Lastly, Wilfred Owen was once a British schoolboy who grew up believing poet Horace’s “Dulce et Decorum Est pro patria mori:” it is sweet and honorable to die for one’s country. When he left for war himself, he was soon sent back due to shell and shock, war wasn’t for him. In his poem, he uses words like fumbling, drowning, stumbling – which rhyme – to project a scene in battle that left him forever traumatized. The irony in this poem shows through the way it’s said, and what it really means. During the gas attack, he uses the phrase “An ecstasy of fumbling,” which sounds completely out of place, but actually isn’t. These are the examples of the irony he uses in his poem; he’s combining elevated language with chaos to throw it completely off proportion. He describes the war as obscene, cancer, and vile, in hopes of delivering his idea of war to anyone who’s been lied to. His tone is one to sympathize with. He and Lovelace share distinctly different viewpoints of honor. The only similarity between the two sets of poems is the fact that they both talk about war, and were written during times of war, because during those times, war was the only talk of town.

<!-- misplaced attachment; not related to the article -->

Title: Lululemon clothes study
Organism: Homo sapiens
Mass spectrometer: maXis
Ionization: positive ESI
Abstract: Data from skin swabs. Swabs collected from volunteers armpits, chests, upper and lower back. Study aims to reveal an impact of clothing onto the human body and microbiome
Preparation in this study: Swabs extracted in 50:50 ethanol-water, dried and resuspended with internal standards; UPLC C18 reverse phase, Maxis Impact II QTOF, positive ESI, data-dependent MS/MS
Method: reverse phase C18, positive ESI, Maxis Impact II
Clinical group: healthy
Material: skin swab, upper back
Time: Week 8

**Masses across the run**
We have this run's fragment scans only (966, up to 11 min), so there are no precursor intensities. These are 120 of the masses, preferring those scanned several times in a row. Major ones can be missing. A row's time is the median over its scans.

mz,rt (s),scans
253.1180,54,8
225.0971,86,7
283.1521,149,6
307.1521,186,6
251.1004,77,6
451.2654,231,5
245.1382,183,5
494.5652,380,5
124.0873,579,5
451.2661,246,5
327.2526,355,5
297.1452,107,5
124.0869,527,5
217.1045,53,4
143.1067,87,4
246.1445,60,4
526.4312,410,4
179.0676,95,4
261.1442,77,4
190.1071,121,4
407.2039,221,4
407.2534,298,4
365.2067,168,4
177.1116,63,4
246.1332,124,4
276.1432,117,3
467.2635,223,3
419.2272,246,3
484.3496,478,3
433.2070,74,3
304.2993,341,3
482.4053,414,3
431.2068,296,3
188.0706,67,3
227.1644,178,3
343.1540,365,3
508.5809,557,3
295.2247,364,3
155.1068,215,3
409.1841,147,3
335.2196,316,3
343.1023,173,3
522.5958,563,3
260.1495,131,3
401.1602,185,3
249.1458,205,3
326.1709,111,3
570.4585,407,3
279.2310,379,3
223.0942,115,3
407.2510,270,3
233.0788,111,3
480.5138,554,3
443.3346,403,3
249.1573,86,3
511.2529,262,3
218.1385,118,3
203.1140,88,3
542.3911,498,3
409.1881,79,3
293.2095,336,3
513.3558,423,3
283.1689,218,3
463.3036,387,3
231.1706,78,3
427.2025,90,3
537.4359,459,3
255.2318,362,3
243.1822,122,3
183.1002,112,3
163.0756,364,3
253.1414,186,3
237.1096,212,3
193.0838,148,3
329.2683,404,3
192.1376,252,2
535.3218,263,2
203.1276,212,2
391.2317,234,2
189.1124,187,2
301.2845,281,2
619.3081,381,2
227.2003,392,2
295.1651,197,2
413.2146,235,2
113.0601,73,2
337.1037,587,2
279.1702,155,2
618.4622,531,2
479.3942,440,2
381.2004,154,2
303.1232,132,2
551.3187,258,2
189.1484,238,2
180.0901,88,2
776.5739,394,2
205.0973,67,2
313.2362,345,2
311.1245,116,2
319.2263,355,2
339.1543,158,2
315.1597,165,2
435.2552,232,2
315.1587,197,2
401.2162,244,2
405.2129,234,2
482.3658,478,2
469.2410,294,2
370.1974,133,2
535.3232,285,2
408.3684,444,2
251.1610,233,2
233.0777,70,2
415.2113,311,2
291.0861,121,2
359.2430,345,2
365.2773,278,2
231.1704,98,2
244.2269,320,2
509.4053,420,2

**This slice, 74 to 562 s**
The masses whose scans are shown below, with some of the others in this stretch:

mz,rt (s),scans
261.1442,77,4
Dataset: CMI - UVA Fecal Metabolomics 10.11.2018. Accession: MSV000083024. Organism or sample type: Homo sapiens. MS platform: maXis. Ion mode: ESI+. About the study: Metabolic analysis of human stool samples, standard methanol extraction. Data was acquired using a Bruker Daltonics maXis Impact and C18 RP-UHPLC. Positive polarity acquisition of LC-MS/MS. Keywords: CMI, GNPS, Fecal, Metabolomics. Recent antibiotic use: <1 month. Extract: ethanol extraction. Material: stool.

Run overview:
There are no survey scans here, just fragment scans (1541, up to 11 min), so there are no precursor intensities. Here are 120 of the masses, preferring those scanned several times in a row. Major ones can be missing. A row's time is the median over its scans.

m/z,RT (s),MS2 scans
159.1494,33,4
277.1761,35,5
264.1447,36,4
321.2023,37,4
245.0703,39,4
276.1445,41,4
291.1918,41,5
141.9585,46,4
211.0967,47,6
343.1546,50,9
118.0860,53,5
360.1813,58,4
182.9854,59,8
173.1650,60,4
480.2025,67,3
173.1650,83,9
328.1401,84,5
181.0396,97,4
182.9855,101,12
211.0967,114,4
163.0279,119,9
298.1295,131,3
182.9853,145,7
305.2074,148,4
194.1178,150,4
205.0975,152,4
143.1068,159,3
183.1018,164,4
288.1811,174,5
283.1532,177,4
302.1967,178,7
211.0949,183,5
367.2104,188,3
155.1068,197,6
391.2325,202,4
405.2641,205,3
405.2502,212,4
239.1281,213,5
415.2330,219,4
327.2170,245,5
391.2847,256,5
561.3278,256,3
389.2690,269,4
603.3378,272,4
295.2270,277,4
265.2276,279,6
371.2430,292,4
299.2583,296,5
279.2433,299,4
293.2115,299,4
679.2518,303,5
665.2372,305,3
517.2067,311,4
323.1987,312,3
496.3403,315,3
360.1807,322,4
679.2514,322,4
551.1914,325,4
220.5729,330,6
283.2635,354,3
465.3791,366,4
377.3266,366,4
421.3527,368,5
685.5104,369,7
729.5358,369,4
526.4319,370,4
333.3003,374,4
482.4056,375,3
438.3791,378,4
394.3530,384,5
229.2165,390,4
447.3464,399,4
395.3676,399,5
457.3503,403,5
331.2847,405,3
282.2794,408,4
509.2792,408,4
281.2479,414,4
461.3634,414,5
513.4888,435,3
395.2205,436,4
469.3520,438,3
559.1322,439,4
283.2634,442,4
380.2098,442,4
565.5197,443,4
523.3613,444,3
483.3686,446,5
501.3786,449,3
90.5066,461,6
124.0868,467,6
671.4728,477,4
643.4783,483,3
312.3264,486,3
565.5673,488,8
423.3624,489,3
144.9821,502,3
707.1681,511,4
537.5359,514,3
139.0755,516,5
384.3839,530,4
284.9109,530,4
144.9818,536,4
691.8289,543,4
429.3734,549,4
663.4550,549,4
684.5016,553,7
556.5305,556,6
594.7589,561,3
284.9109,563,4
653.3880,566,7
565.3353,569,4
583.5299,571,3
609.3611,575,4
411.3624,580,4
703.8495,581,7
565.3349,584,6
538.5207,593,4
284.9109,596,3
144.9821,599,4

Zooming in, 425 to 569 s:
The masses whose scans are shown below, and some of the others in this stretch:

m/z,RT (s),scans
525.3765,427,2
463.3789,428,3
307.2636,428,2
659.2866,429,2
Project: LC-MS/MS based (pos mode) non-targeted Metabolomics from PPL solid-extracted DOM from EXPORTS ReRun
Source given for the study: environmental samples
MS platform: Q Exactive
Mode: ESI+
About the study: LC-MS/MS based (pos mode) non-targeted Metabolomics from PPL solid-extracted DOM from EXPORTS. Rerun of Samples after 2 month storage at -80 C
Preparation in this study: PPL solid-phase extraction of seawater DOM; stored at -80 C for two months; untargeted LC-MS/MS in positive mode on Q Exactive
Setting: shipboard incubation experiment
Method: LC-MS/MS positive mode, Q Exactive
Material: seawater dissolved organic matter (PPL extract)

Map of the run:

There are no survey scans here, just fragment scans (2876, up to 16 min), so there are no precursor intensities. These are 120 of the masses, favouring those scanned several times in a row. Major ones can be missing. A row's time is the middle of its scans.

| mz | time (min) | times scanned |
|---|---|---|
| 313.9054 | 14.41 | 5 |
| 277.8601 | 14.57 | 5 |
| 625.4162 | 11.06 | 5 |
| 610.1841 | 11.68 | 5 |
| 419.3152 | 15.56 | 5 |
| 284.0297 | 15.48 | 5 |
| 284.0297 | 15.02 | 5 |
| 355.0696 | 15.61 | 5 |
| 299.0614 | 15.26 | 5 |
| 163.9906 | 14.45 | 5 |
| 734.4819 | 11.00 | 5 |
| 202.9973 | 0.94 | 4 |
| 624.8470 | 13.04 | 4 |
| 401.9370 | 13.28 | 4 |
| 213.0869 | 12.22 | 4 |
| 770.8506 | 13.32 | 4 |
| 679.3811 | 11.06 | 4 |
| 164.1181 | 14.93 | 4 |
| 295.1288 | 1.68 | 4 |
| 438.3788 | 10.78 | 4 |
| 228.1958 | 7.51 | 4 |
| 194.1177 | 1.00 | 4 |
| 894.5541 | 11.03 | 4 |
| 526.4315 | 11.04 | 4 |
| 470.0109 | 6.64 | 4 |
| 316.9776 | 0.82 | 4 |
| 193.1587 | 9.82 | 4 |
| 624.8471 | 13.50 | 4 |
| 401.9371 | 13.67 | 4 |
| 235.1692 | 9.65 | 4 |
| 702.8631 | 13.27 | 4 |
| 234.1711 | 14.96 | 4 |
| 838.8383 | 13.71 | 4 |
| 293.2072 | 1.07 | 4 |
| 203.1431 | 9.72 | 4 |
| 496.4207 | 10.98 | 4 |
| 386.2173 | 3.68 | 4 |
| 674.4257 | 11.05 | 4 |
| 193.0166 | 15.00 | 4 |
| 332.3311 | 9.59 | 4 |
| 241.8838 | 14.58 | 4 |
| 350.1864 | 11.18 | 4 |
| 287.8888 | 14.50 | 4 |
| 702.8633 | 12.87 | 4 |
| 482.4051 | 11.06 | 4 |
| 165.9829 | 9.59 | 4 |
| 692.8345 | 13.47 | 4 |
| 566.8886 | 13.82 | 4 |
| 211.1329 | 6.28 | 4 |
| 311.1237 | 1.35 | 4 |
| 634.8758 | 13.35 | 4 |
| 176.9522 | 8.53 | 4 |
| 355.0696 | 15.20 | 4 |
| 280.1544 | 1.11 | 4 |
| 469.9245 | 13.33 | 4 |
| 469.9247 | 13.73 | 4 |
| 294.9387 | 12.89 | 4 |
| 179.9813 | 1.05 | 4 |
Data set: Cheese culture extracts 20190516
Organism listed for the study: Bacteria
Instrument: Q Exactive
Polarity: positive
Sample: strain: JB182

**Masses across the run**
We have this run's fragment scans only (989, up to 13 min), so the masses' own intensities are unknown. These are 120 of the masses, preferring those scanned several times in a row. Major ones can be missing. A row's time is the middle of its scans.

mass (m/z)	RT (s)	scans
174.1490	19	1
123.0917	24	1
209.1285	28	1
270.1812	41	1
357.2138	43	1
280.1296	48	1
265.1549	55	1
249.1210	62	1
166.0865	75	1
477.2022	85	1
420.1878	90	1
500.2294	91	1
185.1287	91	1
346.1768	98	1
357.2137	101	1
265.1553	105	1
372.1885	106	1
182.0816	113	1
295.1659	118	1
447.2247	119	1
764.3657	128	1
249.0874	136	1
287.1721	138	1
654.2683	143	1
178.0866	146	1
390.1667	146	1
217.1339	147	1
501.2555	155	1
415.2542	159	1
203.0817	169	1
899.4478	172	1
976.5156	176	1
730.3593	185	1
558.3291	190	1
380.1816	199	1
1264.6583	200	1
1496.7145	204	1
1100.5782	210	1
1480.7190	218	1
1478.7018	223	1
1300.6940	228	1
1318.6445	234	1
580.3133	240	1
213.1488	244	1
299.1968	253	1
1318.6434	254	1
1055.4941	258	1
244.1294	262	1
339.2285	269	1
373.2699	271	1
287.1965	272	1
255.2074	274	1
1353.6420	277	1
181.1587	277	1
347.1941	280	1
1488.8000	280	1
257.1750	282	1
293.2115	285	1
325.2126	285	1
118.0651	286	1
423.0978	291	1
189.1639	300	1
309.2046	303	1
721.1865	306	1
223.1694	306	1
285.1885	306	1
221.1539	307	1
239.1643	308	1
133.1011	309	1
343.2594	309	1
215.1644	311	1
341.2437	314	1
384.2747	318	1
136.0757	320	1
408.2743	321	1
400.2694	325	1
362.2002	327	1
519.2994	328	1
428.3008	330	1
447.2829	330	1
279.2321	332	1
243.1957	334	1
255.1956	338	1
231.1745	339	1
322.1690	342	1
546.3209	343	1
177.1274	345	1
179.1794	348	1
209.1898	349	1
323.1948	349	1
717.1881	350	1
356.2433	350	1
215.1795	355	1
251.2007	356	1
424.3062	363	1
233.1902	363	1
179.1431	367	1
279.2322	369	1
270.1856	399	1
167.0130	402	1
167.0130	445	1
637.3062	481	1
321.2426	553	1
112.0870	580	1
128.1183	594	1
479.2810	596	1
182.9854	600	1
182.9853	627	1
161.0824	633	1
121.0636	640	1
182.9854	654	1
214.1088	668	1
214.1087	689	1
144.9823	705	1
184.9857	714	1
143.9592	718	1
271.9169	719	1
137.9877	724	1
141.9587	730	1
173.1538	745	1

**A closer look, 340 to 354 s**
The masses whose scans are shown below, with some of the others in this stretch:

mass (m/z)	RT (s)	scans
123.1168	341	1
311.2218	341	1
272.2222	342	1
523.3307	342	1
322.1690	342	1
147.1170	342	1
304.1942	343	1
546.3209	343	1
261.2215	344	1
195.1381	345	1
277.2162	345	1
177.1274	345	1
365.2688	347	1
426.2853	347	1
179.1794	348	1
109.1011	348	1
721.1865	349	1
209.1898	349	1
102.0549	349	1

As can be concluded from this compare and contrast essay, both sets of poems use strong diction that helps develop the tone to strengthen their outlook on war, whether they fought, nursed, or lost any loved ones. The sets compete on whether it’s heroic and noble to die for one’s country, even if they don’t believe in the cause of war itself. Does war make one a hero? According to these poets, the answer can vary from one person to another.